UAE: Affluent people are struggling with depression and anxiety — What can they do?

Mental health continues to be under-resourced in affluent nations with advanced healthcare systems

By Mohsin Raza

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Published: Mon 29 Apr 2024, 4:34 PM

There are an estimated 793 million people suffering from mental health disorders, with higher prevalence in regions in the Middle East and North Africa. In 2020, a study found that 57 per cent of the population in the UAE was experiencing at least one mental health disorder — with depression and anxiety being the leading diagnosis. Despite these alarming figures, mental health continues to be under-resourced in affluent nations with advanced healthcare systems.

One of the most common stigma’s in Arab populations is that mental health isn’t a real thing, or rather, a weakness. It is assumed that struggles like anxiety and depression will pass with time, and don’t need to be addressed. People feel isolated, and unable to speak about what they are experiencing.


These issues can become even more prevalent among affluent individuals and their families. Dr. Sarah Boss, a psychiatrist and psychotherapist, works directly with this population at The Balance Healthcare Group: a luxury mental health, addiction and wellness clinic based in Mallorca, Spain.

She reminds us that wealth comes with new mental challenges. When money is of no matter, addictions to shopping and cosmetic procedures can quickly become a trend among affluent individuals. These often develop out of the pressure that comes along with their status. They think they have to look, feel, and be a certain way. This can be particularly intense for children of successful individuals.


“Wealth often leads young people to have no purpose. They don’t know what to do with their lives because they’ve inherited so much. They feel lost. They don’t know where to go. The money can take away the feeling of wanting to go create for themselves and find what they thrive in. Not to mention the pressure to achieve something like their parents, or grandparents did. The pressure can be immense, and that pressure can lead to a loss of meaning and depression can take hold," she says.

These young people are also often living between different countries, and cultures. Their schooling is often in Europe, while their family is back home in the UAE. They live between worlds, and that culture clash can be very hard mentally.

There is a huge empathy gap when it comes to the struggles that wealthy people face. People don’t want to hear about their problems, because they assume money makes them go away.

Dr Sarah Boss knows that mental health doesn’t discriminate. “We want to listen. We understand the lifestyle. In the UAE, we know how strong the family dynamics are." Dr Boss also knows that regular therapy doesn’t cut it. “Therapy today is very cognitive. If someone is doing pure psychotherapy or psychiatry that isn’t helpful. A good therapist should be co-regulating a patient. A session should end with somatic work. We have to include the body and the nervous system into each treatment."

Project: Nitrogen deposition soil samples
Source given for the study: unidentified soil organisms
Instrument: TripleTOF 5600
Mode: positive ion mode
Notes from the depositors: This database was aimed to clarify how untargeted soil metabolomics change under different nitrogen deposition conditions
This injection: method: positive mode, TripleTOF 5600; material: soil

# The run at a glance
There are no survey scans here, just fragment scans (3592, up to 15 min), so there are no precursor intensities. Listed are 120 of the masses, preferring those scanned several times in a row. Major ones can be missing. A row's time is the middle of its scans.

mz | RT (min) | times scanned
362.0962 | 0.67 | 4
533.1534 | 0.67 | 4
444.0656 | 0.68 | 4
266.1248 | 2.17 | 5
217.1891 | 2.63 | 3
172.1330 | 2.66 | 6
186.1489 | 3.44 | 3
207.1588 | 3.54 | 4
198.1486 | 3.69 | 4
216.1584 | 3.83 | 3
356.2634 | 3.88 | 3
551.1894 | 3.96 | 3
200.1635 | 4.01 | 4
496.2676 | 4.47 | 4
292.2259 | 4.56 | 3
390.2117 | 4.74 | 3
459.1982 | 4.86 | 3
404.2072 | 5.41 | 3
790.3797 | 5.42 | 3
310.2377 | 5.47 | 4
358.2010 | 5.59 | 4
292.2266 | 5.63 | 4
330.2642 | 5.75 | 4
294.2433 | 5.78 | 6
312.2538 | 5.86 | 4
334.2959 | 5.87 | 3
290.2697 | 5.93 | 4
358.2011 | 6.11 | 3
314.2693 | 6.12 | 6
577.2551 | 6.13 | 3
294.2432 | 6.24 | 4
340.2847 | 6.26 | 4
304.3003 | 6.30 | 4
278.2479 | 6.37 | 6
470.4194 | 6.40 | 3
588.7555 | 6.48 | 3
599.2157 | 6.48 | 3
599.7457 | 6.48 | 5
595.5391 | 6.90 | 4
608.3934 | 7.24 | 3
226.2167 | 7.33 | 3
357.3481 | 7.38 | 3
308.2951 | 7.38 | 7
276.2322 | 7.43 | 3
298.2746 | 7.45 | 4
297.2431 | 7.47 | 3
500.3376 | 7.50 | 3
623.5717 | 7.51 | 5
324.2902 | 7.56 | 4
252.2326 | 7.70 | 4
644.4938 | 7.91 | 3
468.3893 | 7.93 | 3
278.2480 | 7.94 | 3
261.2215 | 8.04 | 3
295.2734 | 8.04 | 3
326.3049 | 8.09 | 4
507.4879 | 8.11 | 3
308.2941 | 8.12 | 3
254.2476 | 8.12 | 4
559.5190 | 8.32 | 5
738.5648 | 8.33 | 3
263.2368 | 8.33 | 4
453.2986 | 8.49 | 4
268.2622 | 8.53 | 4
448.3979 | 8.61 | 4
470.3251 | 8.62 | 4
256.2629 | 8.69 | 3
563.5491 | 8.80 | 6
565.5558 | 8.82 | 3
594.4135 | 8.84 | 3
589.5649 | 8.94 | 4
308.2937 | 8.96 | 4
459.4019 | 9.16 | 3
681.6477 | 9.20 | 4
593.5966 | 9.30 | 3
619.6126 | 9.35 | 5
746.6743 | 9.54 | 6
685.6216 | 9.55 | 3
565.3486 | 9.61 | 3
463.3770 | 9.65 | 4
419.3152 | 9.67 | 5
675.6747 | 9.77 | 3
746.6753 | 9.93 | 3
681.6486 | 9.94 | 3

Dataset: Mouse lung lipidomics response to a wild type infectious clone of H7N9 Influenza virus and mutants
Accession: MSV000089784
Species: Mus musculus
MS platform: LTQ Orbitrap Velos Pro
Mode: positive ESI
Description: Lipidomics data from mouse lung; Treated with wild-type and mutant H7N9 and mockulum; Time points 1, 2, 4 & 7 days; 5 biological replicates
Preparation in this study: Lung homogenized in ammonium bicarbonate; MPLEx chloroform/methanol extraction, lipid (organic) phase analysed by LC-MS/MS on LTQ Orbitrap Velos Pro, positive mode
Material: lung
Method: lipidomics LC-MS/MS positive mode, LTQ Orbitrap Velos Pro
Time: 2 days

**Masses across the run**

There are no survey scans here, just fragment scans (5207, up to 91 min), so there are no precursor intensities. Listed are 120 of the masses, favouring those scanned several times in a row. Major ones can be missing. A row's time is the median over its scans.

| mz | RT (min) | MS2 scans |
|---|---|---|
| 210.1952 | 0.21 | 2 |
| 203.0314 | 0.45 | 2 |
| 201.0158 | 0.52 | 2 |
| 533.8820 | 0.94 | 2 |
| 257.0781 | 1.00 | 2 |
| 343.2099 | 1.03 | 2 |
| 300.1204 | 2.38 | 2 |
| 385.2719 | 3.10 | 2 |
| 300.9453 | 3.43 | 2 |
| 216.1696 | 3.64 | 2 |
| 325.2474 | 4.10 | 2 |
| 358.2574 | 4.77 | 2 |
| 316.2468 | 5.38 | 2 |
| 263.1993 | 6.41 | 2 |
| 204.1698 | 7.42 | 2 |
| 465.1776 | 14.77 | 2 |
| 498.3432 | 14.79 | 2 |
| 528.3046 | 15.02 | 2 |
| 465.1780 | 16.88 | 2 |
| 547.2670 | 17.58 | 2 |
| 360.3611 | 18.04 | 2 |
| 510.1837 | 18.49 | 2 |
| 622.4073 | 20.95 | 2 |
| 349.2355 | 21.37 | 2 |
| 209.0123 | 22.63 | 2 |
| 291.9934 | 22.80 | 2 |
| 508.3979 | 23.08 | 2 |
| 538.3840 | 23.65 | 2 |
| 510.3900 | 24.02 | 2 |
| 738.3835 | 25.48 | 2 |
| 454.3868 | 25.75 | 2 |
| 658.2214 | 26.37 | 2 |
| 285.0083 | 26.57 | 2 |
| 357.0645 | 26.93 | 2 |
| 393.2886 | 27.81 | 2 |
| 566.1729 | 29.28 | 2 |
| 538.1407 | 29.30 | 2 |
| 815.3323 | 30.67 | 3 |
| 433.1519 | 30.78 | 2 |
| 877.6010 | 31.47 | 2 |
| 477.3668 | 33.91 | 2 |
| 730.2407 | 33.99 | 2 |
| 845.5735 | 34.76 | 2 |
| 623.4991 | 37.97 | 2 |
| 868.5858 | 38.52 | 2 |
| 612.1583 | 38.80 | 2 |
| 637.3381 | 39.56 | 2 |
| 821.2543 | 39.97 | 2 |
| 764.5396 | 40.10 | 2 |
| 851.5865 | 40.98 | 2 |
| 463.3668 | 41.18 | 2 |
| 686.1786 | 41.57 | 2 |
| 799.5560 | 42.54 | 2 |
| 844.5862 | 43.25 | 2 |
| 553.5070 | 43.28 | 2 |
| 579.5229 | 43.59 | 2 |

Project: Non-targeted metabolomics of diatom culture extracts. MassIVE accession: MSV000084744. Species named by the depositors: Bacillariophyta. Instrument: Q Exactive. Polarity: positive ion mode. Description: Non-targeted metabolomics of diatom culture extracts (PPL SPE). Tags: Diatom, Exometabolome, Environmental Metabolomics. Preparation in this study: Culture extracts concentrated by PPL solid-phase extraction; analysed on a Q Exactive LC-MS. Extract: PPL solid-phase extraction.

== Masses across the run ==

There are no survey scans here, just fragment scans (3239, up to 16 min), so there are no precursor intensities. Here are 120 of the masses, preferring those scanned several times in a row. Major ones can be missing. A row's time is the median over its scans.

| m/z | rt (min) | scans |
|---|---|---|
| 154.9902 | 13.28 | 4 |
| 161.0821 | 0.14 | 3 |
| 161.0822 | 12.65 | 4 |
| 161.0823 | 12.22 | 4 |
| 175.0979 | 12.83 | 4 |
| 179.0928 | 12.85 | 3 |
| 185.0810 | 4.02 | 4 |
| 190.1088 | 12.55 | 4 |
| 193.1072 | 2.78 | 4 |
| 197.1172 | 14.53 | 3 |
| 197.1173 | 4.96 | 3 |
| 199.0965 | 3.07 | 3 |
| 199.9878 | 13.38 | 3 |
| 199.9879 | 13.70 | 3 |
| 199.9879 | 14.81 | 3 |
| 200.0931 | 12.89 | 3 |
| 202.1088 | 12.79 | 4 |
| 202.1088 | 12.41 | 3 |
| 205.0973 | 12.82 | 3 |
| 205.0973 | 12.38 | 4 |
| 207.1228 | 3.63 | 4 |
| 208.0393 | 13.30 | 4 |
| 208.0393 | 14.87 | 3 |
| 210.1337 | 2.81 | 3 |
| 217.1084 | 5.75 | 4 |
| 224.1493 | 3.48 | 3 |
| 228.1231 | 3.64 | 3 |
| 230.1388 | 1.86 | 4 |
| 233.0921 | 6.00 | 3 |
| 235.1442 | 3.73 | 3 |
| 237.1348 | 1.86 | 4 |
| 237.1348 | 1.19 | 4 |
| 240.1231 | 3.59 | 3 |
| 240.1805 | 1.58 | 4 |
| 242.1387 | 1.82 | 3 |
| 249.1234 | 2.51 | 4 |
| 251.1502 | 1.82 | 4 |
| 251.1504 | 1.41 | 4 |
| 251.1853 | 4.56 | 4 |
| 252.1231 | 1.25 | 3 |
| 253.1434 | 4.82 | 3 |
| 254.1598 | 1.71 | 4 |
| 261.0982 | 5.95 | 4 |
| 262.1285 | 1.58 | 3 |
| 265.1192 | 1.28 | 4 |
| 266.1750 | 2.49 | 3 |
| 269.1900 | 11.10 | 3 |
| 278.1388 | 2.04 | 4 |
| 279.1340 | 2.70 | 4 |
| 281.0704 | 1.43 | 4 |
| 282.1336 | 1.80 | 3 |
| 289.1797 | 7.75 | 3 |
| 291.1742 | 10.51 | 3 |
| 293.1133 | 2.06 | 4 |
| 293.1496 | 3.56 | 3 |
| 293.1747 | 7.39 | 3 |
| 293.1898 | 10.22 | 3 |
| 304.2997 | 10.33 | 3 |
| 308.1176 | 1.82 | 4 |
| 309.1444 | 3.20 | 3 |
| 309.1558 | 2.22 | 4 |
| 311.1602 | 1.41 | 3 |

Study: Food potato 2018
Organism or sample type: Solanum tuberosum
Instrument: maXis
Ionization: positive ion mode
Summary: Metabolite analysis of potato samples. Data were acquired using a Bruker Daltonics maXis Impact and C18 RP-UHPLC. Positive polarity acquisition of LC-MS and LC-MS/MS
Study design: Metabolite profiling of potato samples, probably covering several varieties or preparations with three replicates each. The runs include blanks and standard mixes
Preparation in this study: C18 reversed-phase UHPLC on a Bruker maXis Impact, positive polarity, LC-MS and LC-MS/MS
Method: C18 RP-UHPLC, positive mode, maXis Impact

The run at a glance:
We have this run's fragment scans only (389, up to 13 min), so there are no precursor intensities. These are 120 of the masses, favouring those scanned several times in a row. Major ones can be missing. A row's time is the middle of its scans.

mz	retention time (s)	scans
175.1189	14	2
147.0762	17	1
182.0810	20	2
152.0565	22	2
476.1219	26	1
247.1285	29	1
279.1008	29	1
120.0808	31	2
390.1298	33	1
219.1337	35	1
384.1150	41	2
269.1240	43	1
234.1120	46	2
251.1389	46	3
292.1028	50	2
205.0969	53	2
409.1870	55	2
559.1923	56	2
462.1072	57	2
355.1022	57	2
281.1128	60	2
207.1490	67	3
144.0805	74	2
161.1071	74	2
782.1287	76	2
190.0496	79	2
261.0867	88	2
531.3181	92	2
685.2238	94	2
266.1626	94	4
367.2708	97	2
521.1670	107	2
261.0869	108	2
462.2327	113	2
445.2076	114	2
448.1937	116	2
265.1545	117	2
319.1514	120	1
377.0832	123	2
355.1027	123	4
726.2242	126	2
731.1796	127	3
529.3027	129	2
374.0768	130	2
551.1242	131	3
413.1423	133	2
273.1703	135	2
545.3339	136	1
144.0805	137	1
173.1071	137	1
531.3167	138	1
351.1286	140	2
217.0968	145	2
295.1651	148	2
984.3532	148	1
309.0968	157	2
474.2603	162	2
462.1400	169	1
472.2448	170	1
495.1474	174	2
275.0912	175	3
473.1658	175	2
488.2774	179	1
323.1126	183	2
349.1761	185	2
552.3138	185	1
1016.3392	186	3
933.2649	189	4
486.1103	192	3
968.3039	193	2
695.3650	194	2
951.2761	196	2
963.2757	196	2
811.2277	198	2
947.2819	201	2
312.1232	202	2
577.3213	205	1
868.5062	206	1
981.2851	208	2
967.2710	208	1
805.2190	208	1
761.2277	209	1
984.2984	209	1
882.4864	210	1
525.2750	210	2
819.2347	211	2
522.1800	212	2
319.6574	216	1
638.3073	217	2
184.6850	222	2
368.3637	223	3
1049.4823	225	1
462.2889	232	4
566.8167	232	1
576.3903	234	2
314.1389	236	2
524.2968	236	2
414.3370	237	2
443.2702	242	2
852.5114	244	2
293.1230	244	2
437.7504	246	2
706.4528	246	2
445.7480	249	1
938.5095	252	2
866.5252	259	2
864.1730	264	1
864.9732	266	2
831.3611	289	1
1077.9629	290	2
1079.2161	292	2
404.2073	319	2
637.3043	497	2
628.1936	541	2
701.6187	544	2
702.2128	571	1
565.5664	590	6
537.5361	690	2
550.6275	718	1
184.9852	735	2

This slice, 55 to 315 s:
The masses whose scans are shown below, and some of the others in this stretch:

At The Balance, treatment for depression goes far beyond basic talk therapy. In fact, they’ve made it their mission to change the way healing works. They look at everything: the microbiome, biochemistry, and background of each individual. Depression treatment ranges from psychotherapy, medication if needed, and trying non invasive techniques like TMS or TDCS. With complementary therapies like somatic work, physical training, and art, music, or equine therapy, they have every kind of healing practice in house, and build a program that evolves as you do.

“In every culture, there are things you can’t talk about. With our UAE clients, it can be particularly impactful to speak about things that they felt they previously couldn’t — in a private, safe place. People feel relief opening up. We’re able to make sense of things that they’ve maybe never even spoke about before.”

"A client may be with us from four to eight weeks, it depends on their needs and the severity of the issue. During treatment, we incorporate family sessions. A family may come for a weekend to do group sessions, they may come for a week. We often continue them after their time with us has ended - there is always room for improvement with communication styles.At The Balance, we build a beautiful, attractive program so that people feel like they can engage with life again, and finally be excited by it," Boss adds.

Although mental health conditions are getting worse among affluent individuals, people like Dr. Sarah Boss and The Balance HealthCare Group are there to provide empathy where others cannot.

— Mohsin Raza is the marketing expert at The Balance Rehab Clinic.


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